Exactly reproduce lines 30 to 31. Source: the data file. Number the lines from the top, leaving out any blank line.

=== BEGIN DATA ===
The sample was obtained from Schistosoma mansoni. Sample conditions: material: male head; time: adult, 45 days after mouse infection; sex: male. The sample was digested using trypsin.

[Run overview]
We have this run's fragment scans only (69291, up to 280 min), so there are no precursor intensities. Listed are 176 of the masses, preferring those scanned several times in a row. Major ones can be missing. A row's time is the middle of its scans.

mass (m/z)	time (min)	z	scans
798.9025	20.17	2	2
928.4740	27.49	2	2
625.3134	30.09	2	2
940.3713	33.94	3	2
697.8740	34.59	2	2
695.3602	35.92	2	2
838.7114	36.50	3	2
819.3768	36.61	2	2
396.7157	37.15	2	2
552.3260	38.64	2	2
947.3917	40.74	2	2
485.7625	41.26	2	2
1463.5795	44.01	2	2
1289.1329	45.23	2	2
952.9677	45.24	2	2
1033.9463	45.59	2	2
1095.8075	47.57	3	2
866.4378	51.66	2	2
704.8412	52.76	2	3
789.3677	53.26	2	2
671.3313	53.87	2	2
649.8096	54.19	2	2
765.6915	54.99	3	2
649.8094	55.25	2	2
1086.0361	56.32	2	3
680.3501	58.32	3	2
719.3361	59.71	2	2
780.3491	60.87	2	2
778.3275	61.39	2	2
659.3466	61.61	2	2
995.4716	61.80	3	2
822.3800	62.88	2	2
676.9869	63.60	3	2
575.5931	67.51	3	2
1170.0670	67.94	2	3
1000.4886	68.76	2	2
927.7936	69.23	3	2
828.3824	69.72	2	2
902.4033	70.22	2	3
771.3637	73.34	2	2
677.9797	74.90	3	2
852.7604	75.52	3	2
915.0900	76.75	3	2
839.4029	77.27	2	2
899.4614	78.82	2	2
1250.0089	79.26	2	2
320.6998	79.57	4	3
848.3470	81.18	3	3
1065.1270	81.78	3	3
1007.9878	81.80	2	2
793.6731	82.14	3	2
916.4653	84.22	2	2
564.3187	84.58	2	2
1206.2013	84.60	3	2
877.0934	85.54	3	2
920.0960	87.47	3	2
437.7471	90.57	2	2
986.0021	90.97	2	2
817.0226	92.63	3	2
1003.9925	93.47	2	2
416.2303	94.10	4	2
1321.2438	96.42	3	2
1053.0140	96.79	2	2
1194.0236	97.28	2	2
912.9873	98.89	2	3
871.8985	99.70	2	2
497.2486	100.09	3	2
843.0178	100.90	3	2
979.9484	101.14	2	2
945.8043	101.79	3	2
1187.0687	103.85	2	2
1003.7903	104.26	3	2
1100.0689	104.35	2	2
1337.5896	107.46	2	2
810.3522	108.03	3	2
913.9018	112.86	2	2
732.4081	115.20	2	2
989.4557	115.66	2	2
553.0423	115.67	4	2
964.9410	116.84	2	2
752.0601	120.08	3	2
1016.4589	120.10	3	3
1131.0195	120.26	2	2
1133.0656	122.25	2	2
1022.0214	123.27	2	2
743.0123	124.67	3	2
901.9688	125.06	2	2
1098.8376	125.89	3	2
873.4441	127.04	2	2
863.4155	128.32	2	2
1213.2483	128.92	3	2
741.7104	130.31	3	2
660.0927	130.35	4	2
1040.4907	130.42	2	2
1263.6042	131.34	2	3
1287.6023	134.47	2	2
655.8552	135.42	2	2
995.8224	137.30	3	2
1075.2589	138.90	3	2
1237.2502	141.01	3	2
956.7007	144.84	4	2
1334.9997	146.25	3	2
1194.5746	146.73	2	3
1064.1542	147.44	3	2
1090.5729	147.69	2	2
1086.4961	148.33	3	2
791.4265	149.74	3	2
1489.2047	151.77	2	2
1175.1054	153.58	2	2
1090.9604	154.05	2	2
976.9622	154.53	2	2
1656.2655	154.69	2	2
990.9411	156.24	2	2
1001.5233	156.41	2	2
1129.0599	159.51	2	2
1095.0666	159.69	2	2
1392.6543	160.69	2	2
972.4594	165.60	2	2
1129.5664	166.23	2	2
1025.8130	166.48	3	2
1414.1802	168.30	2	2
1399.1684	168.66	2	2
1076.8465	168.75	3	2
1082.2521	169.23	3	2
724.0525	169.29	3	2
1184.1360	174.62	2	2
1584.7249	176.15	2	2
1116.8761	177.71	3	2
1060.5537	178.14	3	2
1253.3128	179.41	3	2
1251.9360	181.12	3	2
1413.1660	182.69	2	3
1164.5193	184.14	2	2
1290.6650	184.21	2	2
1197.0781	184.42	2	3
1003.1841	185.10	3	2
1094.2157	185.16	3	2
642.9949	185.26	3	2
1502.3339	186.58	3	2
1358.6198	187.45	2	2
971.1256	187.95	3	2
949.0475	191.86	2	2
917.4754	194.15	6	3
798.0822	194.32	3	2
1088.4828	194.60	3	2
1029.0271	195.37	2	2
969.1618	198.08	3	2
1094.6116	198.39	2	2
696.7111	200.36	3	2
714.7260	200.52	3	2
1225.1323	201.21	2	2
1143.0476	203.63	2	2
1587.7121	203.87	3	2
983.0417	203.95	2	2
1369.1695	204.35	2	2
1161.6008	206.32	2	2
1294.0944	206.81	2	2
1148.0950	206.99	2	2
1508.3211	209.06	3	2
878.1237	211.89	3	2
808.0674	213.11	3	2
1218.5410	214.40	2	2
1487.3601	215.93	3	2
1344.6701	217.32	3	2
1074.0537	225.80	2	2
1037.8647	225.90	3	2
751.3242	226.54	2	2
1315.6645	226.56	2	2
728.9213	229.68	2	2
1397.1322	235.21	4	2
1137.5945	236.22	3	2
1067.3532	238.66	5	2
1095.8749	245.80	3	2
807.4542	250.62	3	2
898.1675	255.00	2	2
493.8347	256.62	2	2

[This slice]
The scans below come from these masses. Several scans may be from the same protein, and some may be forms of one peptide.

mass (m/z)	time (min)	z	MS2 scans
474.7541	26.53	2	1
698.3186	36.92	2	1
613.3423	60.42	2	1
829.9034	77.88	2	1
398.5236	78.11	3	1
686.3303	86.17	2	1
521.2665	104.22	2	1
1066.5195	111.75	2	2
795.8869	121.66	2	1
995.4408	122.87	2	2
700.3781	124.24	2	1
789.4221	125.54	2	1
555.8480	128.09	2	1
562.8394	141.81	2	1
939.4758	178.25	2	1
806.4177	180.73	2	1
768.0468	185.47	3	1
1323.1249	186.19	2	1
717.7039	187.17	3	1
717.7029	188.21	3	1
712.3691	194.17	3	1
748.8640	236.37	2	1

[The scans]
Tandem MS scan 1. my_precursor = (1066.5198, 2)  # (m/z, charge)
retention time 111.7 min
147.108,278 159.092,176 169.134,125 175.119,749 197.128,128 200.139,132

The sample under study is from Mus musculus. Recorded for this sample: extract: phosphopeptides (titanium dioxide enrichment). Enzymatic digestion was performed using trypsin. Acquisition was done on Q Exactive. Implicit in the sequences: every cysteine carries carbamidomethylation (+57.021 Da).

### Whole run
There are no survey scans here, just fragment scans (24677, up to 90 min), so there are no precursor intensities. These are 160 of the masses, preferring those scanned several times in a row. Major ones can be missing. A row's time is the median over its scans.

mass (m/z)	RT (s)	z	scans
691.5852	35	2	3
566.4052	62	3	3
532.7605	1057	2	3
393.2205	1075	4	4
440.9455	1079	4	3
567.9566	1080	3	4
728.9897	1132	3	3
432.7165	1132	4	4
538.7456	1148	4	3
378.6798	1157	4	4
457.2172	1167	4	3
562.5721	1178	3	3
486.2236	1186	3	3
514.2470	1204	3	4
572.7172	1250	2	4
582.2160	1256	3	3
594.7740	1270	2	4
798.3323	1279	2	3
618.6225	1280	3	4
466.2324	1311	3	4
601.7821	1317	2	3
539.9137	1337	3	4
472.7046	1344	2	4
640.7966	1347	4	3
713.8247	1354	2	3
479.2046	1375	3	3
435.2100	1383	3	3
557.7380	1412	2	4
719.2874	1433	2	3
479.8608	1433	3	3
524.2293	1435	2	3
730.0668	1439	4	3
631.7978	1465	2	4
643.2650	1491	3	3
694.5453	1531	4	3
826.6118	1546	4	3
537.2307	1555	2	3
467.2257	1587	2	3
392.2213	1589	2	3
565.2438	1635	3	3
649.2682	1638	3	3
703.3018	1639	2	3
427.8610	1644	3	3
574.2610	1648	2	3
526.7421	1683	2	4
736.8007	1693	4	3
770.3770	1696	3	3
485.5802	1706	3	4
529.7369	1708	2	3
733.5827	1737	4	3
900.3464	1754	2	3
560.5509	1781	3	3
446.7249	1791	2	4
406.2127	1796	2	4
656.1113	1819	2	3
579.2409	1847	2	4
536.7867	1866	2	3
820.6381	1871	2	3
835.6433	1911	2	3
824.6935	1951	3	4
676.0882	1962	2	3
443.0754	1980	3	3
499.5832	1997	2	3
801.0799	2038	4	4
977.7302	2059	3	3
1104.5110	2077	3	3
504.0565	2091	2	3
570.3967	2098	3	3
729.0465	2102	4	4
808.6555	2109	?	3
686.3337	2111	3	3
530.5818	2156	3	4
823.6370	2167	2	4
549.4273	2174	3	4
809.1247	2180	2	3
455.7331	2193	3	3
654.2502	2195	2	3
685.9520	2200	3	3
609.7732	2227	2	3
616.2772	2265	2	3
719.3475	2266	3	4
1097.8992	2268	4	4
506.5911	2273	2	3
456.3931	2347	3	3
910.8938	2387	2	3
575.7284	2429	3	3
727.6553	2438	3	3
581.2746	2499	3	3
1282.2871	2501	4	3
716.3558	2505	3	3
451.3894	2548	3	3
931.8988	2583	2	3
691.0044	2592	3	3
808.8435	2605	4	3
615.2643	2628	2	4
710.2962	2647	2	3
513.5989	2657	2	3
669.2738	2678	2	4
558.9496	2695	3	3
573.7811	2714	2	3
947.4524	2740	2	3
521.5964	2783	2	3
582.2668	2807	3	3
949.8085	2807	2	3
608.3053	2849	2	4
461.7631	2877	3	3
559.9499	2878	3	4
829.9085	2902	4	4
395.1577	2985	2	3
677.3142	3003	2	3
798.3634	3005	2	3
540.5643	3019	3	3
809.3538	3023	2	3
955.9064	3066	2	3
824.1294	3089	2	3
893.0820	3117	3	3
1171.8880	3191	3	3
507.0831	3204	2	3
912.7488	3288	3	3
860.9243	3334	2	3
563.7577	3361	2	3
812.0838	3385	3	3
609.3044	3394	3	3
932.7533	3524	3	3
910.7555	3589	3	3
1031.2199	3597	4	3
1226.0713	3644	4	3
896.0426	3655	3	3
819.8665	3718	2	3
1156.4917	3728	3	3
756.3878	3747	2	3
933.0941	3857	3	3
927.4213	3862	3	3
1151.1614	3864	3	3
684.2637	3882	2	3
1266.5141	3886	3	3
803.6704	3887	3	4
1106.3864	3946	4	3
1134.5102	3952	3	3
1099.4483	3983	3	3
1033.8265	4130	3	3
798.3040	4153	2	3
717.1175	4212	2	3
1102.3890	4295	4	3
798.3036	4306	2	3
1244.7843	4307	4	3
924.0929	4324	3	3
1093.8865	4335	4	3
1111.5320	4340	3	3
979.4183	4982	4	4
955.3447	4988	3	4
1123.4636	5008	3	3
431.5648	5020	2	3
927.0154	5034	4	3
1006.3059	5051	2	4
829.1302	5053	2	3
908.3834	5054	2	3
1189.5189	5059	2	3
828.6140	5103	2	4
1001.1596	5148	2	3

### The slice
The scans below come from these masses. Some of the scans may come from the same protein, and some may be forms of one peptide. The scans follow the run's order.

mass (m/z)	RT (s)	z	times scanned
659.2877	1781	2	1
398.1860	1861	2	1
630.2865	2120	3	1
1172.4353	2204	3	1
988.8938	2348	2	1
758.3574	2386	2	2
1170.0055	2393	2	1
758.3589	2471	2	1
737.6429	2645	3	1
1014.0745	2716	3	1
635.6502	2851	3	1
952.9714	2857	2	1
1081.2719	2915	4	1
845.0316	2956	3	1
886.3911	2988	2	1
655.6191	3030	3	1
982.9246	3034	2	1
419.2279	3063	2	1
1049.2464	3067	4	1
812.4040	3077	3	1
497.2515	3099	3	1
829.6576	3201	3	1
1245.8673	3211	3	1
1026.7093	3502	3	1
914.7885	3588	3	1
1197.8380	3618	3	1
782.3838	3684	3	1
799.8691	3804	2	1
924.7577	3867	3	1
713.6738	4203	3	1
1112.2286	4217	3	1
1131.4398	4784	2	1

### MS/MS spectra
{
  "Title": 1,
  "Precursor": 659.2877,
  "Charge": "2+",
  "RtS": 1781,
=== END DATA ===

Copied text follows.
680.3501	58.32	3	2
719.3361	59.71	2	2